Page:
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LESSONS: GRADES K-3  ›  Every Day is President's Day at the White House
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CORRESPONDING TEACHER'S TEXT


Why wait until February to learn about the history-making decisions of America’s most recognized leader? Since George Washington essentially invented the office of the president in the 1790s, the nation’s chief executive has rarely stayed on the sidelines when major events unfold. The westward movement, race relations, war, and space exploration are just a few of the topics that young students can examine by learning how these events transpired through the leadership of the president. In essence, you can put a face on history.

The White House is an office, the president’s office. It is where the chief executive and commander in chief does the business of the people. Through two centuries, some of the most critical moments in United States’ history have evolved inside the nation’s most famous building. In this lesson, we explore some of them.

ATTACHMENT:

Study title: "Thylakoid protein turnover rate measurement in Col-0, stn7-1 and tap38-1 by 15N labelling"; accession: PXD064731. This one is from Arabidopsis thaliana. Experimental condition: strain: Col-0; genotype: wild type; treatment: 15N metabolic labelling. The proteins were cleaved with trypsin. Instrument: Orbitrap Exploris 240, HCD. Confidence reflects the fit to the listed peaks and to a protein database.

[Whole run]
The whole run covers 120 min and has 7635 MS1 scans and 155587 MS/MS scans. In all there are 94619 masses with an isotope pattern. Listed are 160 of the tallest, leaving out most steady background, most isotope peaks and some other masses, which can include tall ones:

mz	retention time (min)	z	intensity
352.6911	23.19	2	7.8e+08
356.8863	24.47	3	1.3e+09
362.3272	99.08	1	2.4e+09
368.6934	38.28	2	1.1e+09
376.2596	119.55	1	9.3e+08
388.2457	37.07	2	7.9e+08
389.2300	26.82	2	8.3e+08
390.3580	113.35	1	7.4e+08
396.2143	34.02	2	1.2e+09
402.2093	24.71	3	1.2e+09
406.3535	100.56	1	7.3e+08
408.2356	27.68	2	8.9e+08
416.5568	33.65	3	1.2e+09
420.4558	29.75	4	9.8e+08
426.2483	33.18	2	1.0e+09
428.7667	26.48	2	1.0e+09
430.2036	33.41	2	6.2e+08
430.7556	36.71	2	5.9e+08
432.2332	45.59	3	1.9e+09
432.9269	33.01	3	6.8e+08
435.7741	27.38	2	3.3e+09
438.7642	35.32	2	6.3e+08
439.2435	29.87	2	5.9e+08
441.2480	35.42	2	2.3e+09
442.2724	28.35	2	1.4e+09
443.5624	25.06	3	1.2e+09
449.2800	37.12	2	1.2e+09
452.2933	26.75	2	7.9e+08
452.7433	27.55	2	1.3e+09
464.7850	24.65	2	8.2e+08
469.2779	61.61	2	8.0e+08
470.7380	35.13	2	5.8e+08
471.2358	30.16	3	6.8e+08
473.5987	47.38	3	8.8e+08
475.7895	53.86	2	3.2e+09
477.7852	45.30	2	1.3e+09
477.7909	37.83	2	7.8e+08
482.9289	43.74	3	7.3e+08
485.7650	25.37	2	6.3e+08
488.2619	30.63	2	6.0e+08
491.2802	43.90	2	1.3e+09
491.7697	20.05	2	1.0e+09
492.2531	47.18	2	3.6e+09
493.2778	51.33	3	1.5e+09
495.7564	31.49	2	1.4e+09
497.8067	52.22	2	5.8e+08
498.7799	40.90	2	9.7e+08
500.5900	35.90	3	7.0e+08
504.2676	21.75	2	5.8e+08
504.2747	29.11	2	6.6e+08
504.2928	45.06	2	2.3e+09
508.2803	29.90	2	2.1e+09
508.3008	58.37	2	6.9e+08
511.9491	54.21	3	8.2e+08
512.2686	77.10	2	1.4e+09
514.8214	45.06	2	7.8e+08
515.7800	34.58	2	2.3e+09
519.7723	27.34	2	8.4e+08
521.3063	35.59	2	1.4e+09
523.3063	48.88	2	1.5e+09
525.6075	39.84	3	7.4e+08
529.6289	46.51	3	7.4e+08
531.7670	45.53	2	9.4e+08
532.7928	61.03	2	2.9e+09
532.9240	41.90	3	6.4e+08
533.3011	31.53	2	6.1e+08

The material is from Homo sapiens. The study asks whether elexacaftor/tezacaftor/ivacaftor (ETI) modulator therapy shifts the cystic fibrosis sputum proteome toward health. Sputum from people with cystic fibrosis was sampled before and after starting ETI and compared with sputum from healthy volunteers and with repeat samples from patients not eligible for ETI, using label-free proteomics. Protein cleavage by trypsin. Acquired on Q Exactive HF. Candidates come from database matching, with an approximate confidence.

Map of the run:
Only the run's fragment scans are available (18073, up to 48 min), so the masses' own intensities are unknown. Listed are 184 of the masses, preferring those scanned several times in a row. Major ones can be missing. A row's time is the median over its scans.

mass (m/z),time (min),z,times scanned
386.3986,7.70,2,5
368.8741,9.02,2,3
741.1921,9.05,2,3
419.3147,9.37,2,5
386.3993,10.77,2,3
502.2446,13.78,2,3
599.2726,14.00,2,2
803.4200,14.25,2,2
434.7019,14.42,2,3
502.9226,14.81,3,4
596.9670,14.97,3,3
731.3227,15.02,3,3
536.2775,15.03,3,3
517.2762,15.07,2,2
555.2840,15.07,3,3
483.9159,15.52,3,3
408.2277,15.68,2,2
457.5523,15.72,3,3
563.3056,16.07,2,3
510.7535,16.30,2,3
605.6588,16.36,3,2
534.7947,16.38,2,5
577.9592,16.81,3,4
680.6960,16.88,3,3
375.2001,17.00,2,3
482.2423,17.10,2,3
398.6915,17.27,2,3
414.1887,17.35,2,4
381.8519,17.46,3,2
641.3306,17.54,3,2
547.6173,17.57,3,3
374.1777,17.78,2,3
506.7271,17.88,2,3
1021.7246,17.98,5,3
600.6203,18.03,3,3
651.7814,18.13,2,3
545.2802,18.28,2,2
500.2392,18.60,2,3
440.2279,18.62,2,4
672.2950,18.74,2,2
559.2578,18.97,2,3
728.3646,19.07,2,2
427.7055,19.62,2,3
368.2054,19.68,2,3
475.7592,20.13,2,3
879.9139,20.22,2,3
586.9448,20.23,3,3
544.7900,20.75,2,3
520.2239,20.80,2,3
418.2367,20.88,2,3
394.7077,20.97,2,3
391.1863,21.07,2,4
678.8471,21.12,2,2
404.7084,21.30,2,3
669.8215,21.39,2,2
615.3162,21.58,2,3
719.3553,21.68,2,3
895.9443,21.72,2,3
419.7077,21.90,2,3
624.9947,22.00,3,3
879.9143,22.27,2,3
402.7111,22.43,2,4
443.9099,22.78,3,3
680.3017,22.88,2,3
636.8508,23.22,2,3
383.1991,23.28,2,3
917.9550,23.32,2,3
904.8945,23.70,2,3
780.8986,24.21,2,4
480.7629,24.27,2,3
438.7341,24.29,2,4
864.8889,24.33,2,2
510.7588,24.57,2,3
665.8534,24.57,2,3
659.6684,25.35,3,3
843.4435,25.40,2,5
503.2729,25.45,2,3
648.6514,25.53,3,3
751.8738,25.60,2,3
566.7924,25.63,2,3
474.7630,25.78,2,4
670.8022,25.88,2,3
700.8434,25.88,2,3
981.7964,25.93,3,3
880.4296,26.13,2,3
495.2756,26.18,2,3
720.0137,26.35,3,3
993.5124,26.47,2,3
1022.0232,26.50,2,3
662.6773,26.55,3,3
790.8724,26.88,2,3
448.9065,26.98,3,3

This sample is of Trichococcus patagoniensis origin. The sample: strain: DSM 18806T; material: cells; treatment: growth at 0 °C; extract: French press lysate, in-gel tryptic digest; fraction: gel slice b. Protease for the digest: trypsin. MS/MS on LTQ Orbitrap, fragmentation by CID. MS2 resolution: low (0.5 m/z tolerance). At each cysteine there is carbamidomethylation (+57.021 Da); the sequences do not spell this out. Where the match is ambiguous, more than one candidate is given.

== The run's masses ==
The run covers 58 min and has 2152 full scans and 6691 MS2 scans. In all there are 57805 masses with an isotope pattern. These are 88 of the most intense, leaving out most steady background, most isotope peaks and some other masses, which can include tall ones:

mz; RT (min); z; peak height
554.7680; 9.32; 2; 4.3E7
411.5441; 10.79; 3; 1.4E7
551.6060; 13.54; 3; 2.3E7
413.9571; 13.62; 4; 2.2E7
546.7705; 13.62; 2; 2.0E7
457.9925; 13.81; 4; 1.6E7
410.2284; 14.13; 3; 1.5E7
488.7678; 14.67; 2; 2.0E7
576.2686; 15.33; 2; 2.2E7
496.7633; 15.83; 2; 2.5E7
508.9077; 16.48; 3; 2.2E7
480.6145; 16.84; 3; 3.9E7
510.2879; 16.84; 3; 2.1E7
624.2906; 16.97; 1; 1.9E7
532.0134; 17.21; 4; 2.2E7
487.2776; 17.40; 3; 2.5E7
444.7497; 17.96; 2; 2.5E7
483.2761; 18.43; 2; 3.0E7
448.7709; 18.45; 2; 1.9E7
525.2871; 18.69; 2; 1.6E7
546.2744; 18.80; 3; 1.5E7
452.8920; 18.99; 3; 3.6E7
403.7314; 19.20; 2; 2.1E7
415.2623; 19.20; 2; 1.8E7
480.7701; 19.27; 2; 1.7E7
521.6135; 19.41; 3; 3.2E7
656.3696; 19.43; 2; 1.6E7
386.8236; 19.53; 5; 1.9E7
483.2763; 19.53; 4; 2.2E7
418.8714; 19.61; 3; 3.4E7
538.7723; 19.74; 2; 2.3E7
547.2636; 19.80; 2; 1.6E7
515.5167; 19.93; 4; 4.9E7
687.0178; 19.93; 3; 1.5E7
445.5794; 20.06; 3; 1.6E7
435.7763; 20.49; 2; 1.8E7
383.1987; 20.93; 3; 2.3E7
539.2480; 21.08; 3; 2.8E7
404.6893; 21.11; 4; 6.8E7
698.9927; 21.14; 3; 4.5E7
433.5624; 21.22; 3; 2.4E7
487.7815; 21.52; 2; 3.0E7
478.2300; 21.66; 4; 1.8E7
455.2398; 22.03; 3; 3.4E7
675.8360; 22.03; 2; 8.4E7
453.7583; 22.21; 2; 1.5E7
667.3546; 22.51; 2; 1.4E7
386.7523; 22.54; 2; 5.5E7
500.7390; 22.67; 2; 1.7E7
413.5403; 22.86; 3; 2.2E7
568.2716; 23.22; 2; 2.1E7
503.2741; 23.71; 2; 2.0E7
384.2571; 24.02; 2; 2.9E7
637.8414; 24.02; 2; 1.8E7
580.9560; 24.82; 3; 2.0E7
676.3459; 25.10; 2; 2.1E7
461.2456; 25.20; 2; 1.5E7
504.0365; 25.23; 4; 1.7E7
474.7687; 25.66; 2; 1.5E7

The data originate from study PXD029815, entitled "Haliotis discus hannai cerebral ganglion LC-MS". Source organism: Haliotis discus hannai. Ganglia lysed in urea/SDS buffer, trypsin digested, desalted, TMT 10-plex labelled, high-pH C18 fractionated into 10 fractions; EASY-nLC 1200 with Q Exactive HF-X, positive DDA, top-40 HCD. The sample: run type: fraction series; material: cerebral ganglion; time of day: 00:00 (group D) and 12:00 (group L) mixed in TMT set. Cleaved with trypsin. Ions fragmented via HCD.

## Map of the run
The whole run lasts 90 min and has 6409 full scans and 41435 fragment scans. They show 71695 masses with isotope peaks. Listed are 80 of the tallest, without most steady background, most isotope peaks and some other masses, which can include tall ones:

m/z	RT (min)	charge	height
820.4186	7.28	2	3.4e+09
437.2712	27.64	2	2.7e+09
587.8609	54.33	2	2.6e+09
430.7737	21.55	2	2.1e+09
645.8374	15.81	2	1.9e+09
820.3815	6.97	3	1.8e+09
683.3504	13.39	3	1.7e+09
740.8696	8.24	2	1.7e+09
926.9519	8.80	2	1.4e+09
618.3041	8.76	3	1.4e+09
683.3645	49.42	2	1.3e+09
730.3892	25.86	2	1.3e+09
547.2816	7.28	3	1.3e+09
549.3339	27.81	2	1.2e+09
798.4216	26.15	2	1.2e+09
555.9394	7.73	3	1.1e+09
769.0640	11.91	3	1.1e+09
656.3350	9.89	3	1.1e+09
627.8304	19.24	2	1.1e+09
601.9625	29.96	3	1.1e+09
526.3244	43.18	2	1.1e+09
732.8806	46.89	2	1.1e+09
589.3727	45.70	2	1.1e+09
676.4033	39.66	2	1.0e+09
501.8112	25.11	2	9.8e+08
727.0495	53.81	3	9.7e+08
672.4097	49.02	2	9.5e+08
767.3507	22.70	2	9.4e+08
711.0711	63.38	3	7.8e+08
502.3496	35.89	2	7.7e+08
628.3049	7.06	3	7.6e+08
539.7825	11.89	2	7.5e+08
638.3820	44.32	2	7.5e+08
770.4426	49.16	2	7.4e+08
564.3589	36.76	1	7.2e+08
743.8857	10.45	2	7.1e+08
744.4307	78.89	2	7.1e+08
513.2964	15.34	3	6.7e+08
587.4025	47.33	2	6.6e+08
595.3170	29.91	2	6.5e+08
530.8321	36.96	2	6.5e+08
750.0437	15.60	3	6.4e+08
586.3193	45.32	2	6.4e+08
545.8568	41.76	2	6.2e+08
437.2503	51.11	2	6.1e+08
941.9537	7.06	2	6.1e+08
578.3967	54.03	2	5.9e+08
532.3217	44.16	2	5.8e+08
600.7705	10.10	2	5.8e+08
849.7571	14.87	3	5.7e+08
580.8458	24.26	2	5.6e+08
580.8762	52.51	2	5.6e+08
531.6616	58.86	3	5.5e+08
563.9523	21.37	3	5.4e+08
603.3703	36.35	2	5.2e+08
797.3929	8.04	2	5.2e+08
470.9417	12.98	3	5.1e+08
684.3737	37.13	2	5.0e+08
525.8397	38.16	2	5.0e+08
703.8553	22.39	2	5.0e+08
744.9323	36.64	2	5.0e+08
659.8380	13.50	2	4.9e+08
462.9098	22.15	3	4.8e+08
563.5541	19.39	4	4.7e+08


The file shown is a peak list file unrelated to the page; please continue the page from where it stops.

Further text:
Objectives

By successfully completing this lesson and accompanying activities, students will:

  1. Recognize the role of the president in shaping American history.

  2. Understand that the White House is the office of the president, and a place where important decisions have been made that have affected the path our nation has taken.

  3. Explore how an individual can make a difference in a democratic society.

National Standards for History
    The content and activities in Every Day is Presidents’ Day at the White House comply with the National Standards for History for Grades K-4, as developed by the National Center for History in the Schools, Los Angeles, CA.

    Topic 3 The History of the United States: Democratic Principles and Values and the People from Many Cultures Who Contributed to Its Cultural, Economic, and Political Heritage

    Standard 4C The student understands historic figures who have exemplified values and principles of American democracy.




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